ABSTRACT

2 3Codeswitching is language mixing; it occurs intrasententially, or within sentences, and intersentientially, or between sentences. It has been studied in a wide range of language pairs, typically among simultaneous (rather than sequential) bilinguals and their communities. For example, Poplack (1980) observed Spanish–English codeswitching in New York City’s Puerto Rican community, illustrated in (1a,b, below); Fuller (1999) documented German–English codeswitching in Pennsylvania, shown in (2a,b); and MacSwan (1999) studied Spanish–Nahuatl codeswitching in San Sebastián Zinacatepec, Mexico, shown in (3a,b). Codeswitching can occur as a single word or as a phrase; it is conventionally marked by italics. In the literature, codeswitching is variously spelled with and without a hyphen, sometimes as two separate words, and is sometimes abbreviated CS.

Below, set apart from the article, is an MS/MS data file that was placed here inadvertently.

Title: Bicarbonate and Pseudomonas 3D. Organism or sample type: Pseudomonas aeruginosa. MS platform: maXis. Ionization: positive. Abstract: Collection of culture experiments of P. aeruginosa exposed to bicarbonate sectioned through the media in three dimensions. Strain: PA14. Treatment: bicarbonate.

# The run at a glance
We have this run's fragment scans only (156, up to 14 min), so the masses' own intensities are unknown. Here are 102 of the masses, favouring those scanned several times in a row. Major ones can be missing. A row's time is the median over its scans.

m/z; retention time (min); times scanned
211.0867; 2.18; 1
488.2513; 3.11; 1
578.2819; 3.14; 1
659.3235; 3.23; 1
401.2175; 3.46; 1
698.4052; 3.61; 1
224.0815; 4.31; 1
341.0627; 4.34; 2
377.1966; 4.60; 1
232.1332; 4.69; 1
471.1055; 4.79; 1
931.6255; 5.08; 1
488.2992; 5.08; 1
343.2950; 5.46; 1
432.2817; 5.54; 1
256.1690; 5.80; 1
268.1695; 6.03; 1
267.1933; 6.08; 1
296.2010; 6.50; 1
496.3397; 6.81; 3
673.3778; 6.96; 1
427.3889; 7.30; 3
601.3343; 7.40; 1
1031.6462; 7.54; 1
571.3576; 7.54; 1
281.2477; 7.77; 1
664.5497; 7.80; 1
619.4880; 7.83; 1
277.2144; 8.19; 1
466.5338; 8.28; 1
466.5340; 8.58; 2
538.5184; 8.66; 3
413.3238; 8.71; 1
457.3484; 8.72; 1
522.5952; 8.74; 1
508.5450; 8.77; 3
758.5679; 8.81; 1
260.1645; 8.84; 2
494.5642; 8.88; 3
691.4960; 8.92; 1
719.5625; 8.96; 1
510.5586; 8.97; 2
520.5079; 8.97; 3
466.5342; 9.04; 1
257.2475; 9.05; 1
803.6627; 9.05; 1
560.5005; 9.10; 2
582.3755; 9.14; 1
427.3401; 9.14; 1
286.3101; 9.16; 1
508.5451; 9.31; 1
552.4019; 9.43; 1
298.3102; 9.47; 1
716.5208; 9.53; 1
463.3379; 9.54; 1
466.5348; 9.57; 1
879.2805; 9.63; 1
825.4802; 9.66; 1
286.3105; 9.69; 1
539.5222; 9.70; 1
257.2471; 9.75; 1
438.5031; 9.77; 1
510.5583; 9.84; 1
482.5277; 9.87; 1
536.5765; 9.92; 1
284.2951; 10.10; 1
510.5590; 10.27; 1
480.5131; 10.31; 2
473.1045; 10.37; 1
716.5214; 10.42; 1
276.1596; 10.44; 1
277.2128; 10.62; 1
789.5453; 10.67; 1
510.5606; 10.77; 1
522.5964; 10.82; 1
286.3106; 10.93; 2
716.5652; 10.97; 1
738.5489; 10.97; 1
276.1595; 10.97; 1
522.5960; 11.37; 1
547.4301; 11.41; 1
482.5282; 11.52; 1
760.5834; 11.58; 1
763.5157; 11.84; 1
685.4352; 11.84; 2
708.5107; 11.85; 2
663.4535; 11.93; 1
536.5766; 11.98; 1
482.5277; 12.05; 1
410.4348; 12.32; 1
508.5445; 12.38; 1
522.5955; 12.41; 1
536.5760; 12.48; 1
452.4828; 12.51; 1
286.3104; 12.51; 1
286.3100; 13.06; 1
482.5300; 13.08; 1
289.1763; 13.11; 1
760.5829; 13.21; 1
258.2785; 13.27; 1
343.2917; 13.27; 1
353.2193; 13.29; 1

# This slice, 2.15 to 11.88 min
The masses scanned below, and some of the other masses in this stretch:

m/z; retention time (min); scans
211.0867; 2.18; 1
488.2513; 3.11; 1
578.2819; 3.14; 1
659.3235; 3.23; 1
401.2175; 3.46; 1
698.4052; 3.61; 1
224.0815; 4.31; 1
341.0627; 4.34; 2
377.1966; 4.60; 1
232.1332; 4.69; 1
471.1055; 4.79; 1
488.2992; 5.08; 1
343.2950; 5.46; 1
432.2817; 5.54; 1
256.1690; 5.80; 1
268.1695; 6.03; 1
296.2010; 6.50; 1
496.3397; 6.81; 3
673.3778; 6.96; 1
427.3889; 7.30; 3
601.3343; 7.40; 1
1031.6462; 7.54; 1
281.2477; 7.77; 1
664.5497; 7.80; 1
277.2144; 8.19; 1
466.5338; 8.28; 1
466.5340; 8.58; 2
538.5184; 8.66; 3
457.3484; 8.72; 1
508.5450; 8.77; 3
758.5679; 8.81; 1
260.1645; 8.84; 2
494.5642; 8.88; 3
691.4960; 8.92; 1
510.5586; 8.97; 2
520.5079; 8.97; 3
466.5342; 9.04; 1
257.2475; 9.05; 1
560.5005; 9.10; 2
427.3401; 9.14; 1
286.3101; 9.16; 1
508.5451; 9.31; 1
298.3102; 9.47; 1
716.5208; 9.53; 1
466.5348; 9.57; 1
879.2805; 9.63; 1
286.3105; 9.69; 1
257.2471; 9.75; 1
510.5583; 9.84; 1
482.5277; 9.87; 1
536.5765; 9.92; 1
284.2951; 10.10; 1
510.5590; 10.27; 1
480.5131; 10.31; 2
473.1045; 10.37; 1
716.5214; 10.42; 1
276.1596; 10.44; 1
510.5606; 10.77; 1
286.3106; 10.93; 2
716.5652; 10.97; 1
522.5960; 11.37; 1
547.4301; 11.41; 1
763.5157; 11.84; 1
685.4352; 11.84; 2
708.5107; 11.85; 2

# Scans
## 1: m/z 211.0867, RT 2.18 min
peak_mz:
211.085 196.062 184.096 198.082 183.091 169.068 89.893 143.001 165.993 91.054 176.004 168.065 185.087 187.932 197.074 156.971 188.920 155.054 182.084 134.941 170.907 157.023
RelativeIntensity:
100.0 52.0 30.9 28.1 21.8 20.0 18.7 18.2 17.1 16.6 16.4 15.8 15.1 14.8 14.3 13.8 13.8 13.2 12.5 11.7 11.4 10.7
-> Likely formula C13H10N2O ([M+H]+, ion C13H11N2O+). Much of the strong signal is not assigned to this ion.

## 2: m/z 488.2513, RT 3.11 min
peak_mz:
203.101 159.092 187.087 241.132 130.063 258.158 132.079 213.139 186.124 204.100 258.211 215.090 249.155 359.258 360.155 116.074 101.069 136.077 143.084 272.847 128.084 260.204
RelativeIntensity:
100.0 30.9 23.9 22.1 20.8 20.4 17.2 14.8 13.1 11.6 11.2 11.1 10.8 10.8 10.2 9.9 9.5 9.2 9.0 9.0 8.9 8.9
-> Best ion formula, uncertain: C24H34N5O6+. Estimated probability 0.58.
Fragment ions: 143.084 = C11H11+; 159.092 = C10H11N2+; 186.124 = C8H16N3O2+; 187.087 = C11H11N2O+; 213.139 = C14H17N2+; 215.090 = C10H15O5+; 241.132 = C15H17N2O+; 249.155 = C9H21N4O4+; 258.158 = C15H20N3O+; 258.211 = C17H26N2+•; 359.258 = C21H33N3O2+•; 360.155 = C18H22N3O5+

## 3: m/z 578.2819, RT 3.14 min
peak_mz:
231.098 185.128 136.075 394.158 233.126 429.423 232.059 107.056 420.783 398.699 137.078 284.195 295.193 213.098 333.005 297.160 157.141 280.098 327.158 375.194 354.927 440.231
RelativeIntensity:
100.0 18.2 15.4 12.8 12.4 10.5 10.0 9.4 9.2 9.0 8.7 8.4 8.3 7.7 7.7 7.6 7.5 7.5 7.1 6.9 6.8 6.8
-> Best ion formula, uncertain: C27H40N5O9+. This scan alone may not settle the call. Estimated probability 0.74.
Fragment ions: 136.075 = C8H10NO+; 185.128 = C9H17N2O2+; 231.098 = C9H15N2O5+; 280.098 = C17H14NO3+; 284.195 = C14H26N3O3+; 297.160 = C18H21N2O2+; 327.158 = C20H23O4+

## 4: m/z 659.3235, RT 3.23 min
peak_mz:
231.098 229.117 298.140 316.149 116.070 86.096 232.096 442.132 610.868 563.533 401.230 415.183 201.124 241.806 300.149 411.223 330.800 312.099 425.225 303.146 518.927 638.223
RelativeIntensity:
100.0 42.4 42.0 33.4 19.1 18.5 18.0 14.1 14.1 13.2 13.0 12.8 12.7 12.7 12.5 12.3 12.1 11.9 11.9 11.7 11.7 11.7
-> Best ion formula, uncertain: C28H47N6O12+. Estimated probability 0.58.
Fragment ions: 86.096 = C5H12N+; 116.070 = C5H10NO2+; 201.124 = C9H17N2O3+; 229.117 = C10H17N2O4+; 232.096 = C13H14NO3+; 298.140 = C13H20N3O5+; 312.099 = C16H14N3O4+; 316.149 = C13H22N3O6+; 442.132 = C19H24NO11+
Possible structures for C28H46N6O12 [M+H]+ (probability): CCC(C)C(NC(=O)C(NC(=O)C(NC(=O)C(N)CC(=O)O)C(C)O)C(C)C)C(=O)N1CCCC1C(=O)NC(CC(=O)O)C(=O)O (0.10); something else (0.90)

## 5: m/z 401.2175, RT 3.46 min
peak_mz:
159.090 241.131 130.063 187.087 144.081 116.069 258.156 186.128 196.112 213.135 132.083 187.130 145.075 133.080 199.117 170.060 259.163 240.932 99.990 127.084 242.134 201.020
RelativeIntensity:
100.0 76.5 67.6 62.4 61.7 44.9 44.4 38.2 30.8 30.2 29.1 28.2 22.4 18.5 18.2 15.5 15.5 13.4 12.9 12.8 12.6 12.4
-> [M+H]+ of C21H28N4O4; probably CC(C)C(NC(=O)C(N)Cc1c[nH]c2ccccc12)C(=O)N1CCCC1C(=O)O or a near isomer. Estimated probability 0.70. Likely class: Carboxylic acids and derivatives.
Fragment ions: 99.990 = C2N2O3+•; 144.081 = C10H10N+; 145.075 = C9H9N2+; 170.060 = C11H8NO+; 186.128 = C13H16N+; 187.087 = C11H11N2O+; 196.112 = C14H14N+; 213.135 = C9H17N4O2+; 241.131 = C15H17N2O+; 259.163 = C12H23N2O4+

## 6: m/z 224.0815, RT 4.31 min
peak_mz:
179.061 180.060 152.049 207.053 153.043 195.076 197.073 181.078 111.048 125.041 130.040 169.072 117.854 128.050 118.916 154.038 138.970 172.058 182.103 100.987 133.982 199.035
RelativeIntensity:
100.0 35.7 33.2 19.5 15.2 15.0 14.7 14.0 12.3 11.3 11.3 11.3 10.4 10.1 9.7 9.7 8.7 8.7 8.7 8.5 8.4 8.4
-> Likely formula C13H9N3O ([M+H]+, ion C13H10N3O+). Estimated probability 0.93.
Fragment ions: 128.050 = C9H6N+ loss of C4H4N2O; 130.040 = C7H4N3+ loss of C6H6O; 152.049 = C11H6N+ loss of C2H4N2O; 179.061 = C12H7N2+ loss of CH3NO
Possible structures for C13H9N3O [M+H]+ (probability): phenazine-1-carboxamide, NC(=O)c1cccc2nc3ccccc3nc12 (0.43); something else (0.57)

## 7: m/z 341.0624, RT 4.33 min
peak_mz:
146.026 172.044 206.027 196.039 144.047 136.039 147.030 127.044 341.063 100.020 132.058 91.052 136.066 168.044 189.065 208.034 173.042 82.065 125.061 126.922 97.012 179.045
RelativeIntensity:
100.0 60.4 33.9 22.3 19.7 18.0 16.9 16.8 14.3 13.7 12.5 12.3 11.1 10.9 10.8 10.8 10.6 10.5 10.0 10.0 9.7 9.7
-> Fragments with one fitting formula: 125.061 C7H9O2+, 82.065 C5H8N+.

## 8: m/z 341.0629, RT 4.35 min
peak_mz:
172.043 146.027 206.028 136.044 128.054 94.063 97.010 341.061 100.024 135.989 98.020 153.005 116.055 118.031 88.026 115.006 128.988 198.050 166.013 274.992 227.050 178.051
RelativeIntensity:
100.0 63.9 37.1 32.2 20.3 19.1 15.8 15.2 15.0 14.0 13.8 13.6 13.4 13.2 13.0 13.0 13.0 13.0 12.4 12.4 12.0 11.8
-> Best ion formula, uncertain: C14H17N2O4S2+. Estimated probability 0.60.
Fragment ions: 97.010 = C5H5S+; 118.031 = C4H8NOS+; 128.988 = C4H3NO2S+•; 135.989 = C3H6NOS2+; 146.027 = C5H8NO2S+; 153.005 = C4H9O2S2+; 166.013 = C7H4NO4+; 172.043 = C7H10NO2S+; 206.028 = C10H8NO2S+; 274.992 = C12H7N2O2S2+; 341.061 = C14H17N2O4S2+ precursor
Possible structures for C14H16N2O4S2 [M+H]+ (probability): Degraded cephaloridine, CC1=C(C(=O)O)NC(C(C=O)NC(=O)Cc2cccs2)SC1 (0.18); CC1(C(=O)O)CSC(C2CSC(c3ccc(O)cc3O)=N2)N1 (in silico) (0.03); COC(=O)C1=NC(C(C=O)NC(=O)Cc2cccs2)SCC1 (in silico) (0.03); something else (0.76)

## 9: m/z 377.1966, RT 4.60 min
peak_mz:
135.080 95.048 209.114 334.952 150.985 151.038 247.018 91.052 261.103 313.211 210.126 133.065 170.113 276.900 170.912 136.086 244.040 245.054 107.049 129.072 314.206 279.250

(1a) Leo un magazine

‘I read a magazine’

(1b) Me iban a lay off

‘They were going to lay me off’

(2a) Mer hen farmed mit Geil

‘We farmed with horses.’

(2b) Mer hen ’bout three years gefarmt

‘We farmed about three years.’

(3a)A ver axa nomejwa xiktlajtlanika n ye kox yokitak n película

‘Let’s see now, you guys ask him if he already saw the movie.’

4(3b) ¿Más o menos tlánon kijito non película?

‘More or less, what’s this movie about?’